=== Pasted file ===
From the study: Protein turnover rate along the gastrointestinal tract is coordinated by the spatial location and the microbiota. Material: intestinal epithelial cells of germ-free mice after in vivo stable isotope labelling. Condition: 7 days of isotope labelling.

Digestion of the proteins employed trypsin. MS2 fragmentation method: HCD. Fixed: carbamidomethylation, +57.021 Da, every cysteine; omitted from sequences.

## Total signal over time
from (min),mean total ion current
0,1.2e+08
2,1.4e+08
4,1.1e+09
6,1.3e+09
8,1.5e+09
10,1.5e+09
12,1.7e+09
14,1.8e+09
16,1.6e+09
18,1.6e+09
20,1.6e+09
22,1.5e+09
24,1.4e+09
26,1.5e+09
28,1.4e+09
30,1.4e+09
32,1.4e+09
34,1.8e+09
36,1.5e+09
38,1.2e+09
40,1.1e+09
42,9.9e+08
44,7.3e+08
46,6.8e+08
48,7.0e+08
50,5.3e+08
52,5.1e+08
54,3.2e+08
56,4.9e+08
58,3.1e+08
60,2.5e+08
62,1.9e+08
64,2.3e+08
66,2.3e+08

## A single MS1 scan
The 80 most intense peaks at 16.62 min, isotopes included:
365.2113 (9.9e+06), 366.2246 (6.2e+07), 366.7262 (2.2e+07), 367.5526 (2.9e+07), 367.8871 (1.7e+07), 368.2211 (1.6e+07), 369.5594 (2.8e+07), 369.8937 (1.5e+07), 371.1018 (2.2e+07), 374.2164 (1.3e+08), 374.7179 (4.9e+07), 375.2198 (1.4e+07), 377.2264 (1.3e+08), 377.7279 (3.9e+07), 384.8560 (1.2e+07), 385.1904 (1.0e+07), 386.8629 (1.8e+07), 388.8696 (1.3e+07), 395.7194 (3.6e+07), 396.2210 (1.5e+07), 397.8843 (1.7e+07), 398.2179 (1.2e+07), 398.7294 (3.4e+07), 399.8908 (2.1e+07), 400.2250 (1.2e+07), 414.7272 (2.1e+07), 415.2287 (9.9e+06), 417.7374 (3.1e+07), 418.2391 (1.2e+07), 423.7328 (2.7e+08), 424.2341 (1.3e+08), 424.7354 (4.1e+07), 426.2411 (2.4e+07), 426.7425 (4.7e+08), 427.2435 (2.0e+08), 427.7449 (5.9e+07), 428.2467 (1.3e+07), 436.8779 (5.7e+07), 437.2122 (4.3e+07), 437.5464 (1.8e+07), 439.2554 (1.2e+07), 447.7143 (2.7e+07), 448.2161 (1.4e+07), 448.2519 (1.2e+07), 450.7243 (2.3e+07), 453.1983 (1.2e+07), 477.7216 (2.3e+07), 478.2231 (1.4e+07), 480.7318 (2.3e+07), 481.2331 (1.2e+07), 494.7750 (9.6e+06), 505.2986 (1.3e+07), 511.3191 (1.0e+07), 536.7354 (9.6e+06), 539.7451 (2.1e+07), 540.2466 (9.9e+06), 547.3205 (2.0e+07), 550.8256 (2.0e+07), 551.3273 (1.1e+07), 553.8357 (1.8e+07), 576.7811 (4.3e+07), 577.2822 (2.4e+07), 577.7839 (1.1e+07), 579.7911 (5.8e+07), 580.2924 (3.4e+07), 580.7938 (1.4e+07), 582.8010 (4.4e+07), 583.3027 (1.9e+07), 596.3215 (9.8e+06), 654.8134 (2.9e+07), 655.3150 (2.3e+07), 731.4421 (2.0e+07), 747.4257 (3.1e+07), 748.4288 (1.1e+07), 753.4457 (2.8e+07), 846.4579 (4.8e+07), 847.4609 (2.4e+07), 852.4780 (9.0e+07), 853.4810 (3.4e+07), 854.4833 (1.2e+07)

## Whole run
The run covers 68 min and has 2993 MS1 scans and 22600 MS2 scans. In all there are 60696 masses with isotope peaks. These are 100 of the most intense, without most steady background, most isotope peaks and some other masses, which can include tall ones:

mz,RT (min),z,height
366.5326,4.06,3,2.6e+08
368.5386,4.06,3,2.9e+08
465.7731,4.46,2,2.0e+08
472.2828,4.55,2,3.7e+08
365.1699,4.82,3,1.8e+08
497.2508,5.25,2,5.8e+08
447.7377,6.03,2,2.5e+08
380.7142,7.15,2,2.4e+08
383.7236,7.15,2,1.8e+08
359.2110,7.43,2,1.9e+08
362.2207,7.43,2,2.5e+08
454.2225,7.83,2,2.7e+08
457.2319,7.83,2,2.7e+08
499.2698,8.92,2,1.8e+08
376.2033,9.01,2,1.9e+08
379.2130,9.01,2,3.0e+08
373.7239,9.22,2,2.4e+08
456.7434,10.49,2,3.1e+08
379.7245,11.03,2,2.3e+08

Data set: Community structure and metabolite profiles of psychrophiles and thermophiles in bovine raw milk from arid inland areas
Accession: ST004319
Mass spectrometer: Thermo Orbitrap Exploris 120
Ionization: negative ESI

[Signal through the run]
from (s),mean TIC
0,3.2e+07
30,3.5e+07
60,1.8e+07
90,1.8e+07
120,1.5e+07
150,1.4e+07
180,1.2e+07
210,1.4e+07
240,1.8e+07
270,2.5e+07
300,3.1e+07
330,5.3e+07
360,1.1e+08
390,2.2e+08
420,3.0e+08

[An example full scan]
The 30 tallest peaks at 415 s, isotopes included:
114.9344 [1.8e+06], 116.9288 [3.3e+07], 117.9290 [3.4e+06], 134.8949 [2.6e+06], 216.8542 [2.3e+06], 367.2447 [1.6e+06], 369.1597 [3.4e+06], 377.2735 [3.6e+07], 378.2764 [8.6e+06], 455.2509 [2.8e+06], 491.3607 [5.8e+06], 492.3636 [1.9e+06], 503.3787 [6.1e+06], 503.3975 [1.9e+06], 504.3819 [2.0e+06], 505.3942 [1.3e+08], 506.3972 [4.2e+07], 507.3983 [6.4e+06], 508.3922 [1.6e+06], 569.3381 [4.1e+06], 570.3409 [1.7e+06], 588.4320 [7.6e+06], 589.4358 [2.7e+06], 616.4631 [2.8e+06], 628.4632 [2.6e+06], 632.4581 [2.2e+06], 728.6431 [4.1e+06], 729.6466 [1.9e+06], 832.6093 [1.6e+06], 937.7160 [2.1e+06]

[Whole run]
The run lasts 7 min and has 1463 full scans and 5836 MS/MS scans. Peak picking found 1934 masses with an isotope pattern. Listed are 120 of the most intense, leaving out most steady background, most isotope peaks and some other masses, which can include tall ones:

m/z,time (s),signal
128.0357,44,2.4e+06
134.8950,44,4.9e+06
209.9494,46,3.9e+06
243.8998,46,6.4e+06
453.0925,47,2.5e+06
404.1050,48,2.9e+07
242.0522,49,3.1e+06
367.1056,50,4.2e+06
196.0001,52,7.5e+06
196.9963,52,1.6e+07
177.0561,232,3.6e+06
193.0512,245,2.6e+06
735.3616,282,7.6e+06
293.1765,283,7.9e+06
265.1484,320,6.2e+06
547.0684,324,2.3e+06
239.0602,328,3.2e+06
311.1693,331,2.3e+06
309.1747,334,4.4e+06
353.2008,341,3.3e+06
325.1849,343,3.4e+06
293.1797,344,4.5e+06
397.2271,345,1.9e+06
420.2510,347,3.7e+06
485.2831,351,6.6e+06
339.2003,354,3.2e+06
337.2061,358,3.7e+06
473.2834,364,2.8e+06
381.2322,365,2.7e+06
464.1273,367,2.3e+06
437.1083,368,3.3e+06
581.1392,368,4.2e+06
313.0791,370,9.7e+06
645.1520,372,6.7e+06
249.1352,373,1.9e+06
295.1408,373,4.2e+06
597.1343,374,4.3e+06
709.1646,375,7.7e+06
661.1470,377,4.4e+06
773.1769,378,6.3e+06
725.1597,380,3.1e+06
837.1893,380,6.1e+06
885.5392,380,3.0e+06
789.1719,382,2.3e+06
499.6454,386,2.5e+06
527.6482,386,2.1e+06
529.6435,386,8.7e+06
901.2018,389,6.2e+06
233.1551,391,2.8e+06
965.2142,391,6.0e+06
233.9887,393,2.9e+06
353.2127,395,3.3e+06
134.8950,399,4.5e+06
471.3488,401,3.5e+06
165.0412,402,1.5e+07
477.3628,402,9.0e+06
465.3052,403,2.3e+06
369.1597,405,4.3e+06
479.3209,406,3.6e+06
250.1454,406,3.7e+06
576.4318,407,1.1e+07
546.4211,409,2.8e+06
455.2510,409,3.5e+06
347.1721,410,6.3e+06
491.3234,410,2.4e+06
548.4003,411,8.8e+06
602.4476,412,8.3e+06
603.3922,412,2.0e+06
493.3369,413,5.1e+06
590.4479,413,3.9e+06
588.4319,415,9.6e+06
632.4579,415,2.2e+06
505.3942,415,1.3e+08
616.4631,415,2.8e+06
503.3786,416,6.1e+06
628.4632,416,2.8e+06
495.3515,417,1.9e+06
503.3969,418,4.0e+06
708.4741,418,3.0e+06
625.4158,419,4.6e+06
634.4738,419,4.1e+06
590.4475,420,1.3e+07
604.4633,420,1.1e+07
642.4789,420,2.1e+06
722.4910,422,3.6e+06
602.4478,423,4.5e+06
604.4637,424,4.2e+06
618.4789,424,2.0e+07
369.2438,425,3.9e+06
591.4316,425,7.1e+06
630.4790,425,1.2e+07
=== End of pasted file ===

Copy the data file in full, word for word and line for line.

From the study: Protein turnover rate along the gastrointestinal tract is coordinated by the spatial location and the microbiota. Material: intestinal epithelial cells of germ-free mice after in vivo stable isotope labelling. Condition: 7 days of isotope labelling.

Digestion of the proteins employed trypsin. MS2 fragmentation method: HCD. Fixed: carbamidomethylation, +57.021 Da, every cysteine; omitted from sequences.

## Total signal over time
from (min),mean total ion current
0,1.2e+08
2,1.4e+08
4,1.1e+09
6,1.3e+09
8,1.5e+09
10,1.5e+09
12,1.7e+09
14,1.8e+09
16,1.6e+09
18,1.6e+09
20,1.6e+09
22,1.5e+09
24,1.4e+09
26,1.5e+09
28,1.4e+09
30,1.4e+09
32,1.4e+09
34,1.8e+09
36,1.5e+09
38,1.2e+09
40,1.1e+09
42,9.9e+08
44,7.3e+08
46,6.8e+08
48,7.0e+08
50,5.3e+08
52,5.1e+08
54,3.2e+08
56,4.9e+08
58,3.1e+08
60,2.5e+08
62,1.9e+08
64,2.3e+08
66,2.3e+08

## A single MS1 scan
The 80 most intense peaks at 16.62 min, isotopes included:
365.2113 (9.9e+06), 366.2246 (6.2e+07), 366.7262 (2.2e+07), 367.5526 (2.9e+07), 367.8871 (1.7e+07), 368.2211 (1.6e+07), 369.5594 (2.8e+07), 369.8937 (1.5e+07), 371.1018 (2.2e+07), 374.2164 (1.3e+08), 374.7179 (4.9e+07), 375.2198 (1.4e+07), 377.2264 (1.3e+08), 377.7279 (3.9e+07), 384.8560 (1.2e+07), 385.1904 (1.0e+07), 386.8629 (1.8e+07), 388.8696 (1.3e+07), 395.7194 (3.6e+07), 396.2210 (1.5e+07), 397.8843 (1.7e+07), 398.2179 (1.2e+07), 398.7294 (3.4e+07), 399.8908 (2.1e+07), 400.2250 (1.2e+07), 414.7272 (2.1e+07), 415.2287 (9.9e+06), 417.7374 (3.1e+07), 418.2391 (1.2e+07), 423.7328 (2.7e+08), 424.2341 (1.3e+08), 424.7354 (4.1e+07), 426.2411 (2.4e+07), 426.7425 (4.7e+08), 427.2435 (2.0e+08), 427.7449 (5.9e+07), 428.2467 (1.3e+07), 436.8779 (5.7e+07), 437.2122 (4.3e+07), 437.5464 (1.8e+07), 439.2554 (1.2e+07), 447.7143 (2.7e+07), 448.2161 (1.4e+07), 448.2519 (1.2e+07), 450.7243 (2.3e+07), 453.1983 (1.2e+07), 477.7216 (2.3e+07), 478.2231 (1.4e+07), 480.7318 (2.3e+07), 481.2331 (1.2e+07), 494.7750 (9.6e+06), 505.2986 (1.3e+07), 511.3191 (1.0e+07), 536.7354 (9.6e+06), 539.7451 (2.1e+07), 540.2466 (9.9e+06), 547.3205 (2.0e+07), 550.8256 (2.0e+07), 551.3273 (1.1e+07), 553.8357 (1.8e+07), 576.7811 (4.3e+07), 577.2822 (2.4e+07), 577.7839 (1.1e+07), 579.7911 (5.8e+07), 580.2924 (3.4e+07), 580.7938 (1.4e+07), 582.8010 (4.4e+07), 583.3027 (1.9e+07), 596.3215 (9.8e+06), 654.8134 (2.9e+07), 655.3150 (2.3e+07), 731.4421 (2.0e+07), 747.4257 (3.1e+07), 748.4288 (1.1e+07), 753.4457 (2.8e+07), 846.4579 (4.8e+07), 847.4609 (2.4e+07), 852.4780 (9.0e+07), 853.4810 (3.4e+07), 854.4833 (1.2e+07)

## Whole run
The run covers 68 min and has 2993 MS1 scans and 22600 MS2 scans. In all there are 60696 masses with isotope peaks. These are 100 of the most intense, without most steady background, most isotope peaks and some other masses, which can include tall ones:

mz,RT (min),z,height
366.5326,4.06,3,2.6e+08
368.5386,4.06,3,2.9e+08
465.7731,4.46,2,2.0e+08
472.2828,4.55,2,3.7e+08
365.1699,4.82,3,1.8e+08
497.2508,5.25,2,5.8e+08
447.7377,6.03,2,2.5e+08
380.7142,7.15,2,2.4e+08
383.7236,7.15,2,1.8e+08
359.2110,7.43,2,1.9e+08
362.2207,7.43,2,2.5e+08
454.2225,7.83,2,2.7e+08
457.2319,7.83,2,2.7e+08
499.2698,8.92,2,1.8e+08
376.2033,9.01,2,1.9e+08
379.2130,9.01,2,3.0e+08
373.7239,9.22,2,2.4e+08
456.7434,10.49,2,3.1e+08
379.7245,11.03,2,2.3e+08

Data set: Community structure and metabolite profiles of psychrophiles and thermophiles in bovine raw milk from arid inland areas
Accession: ST004319
Mass spectrometer: Thermo Orbitrap Exploris 120
Ionization: negative ESI

[Signal through the run]
from (s),mean TIC
0,3.2e+07
30,3.5e+07
60,1.8e+07
90,1.8e+07
120,1.5e+07
150,1.4e+07
180,1.2e+07
210,1.4e+07
240,1.8e+07
270,2.5e+07
300,3.1e+07
330,5.3e+07
360,1.1e+08
390,2.2e+08
420,3.0e+08

[An example full scan]
The 30 tallest peaks at 415 s, isotopes included:
114.9344 [1.8e+06], 116.9288 [3.3e+07], 117.9290 [3.4e+06], 134.8949 [2.6e+06], 216.8542 [2.3e+06], 367.2447 [1.6e+06], 369.1597 [3.4e+06], 377.2735 [3.6e+07], 378.2764 [8.6e+06], 455.2509 [2.8e+06], 491.3607 [5.8e+06], 492.3636 [1.9e+06], 503.3787 [6.1e+06], 503.3975 [1.9e+06], 504.3819 [2.0e+06], 505.3942 [1.3e+08], 506.3972 [4.2e+07], 507.3983 [6.4e+06], 508.3922 [1.6e+06], 569.3381 [4.1e+06], 570.3409 [1.7e+06], 588.4320 [7.6e+06], 589.4358 [2.7e+06], 616.4631 [2.8e+06], 628.4632 [2.6e+06], 632.4581 [2.2e+06], 728.6431 [4.1e+06], 729.6466 [1.9e+06], 832.6093 [1.6e+06], 937.7160 [2.1e+06]

[Whole run]
The run lasts 7 min and has 1463 full scans and 5836 MS/MS scans. Peak picking found 1934 masses with an isotope pattern. Listed are 120 of the most intense, leaving out most steady background, most isotope peaks and some other masses, which can include tall ones:

m/z,time (s),signal
128.0357,44,2.4e+06
134.8950,44,4.9e+06
209.9494,46,3.9e+06
243.8998,46,6.4e+06
453.0925,47,2.5e+06
404.1050,48,2.9e+07
242.0522,49,3.1e+06
367.1056,50,4.2e+06
196.0001,52,7.5e+06
196.9963,52,1.6e+07
177.0561,232,3.6e+06
193.0512,245,2.6e+06
735.3616,282,7.6e+06
293.1765,283,7.9e+06
265.1484,320,6.2e+06
547.0684,324,2.3e+06
239.0602,328,3.2e+06
311.1693,331,2.3e+06
309.1747,334,4.4e+06
353.2008,341,3.3e+06
325.1849,343,3.4e+06
293.1797,344,4.5e+06
397.2271,345,1.9e+06
420.2510,347,3.7e+06
485.2831,351,6.6e+06
339.2003,354,3.2e+06
337.2061,358,3.7e+06
473.2834,364,2.8e+06
381.2322,365,2.7e+06
464.1273,367,2.3e+06
437.1083,368,3.3e+06
581.1392,368,4.2e+06
313.0791,370,9.7e+06
645.1520,372,6.7e+06
249.1352,373,1.9e+06
295.1408,373,4.2e+06
597.1343,374,4.3e+06
709.1646,375,7.7e+06
661.1470,377,4.4e+06
773.1769,378,6.3e+06
725.1597,380,3.1e+06
837.1893,380,6.1e+06
885.5392,380,3.0e+06
789.1719,382,2.3e+06
499.6454,386,2.5e+06
527.6482,386,2.1e+06
529.6435,386,8.7e+06
901.2018,389,6.2e+06
233.1551,391,2.8e+06
965.2142,391,6.0e+06
233.9887,393,2.9e+06
353.2127,395,3.3e+06
134.8950,399,4.5e+06
471.3488,401,3.5e+06
165.0412,402,1.5e+07
477.3628,402,9.0e+06
465.3052,403,2.3e+06
369.1597,405,4.3e+06
479.3209,406,3.6e+06
250.1454,406,3.7e+06
576.4318,407,1.1e+07
546.4211,409,2.8e+06
455.2510,409,3.5e+06
347.1721,410,6.3e+06
491.3234,410,2.4e+06
548.4003,411,8.8e+06
602.4476,412,8.3e+06
603.3922,412,2.0e+06
493.3369,413,5.1e+06
590.4479,413,3.9e+06
588.4319,415,9.6e+06
632.4579,415,2.2e+06
505.3942,415,1.3e+08
616.4631,415,2.8e+06
503.3786,416,6.1e+06
628.4632,416,2.8e+06
495.3515,417,1.9e+06
503.3969,418,4.0e+06
708.4741,418,3.0e+06
625.4158,419,4.6e+06
634.4738,419,4.1e+06
590.4475,420,1.3e+07
604.4633,420,1.1e+07
642.4789,420,2.1e+06
722.4910,422,3.6e+06
602.4478,423,4.5e+06
604.4637,424,4.2e+06
618.4789,424,2.0e+07
369.2438,425,3.9e+06
591.4316,425,7.1e+06
630.4790,425,1.2e+07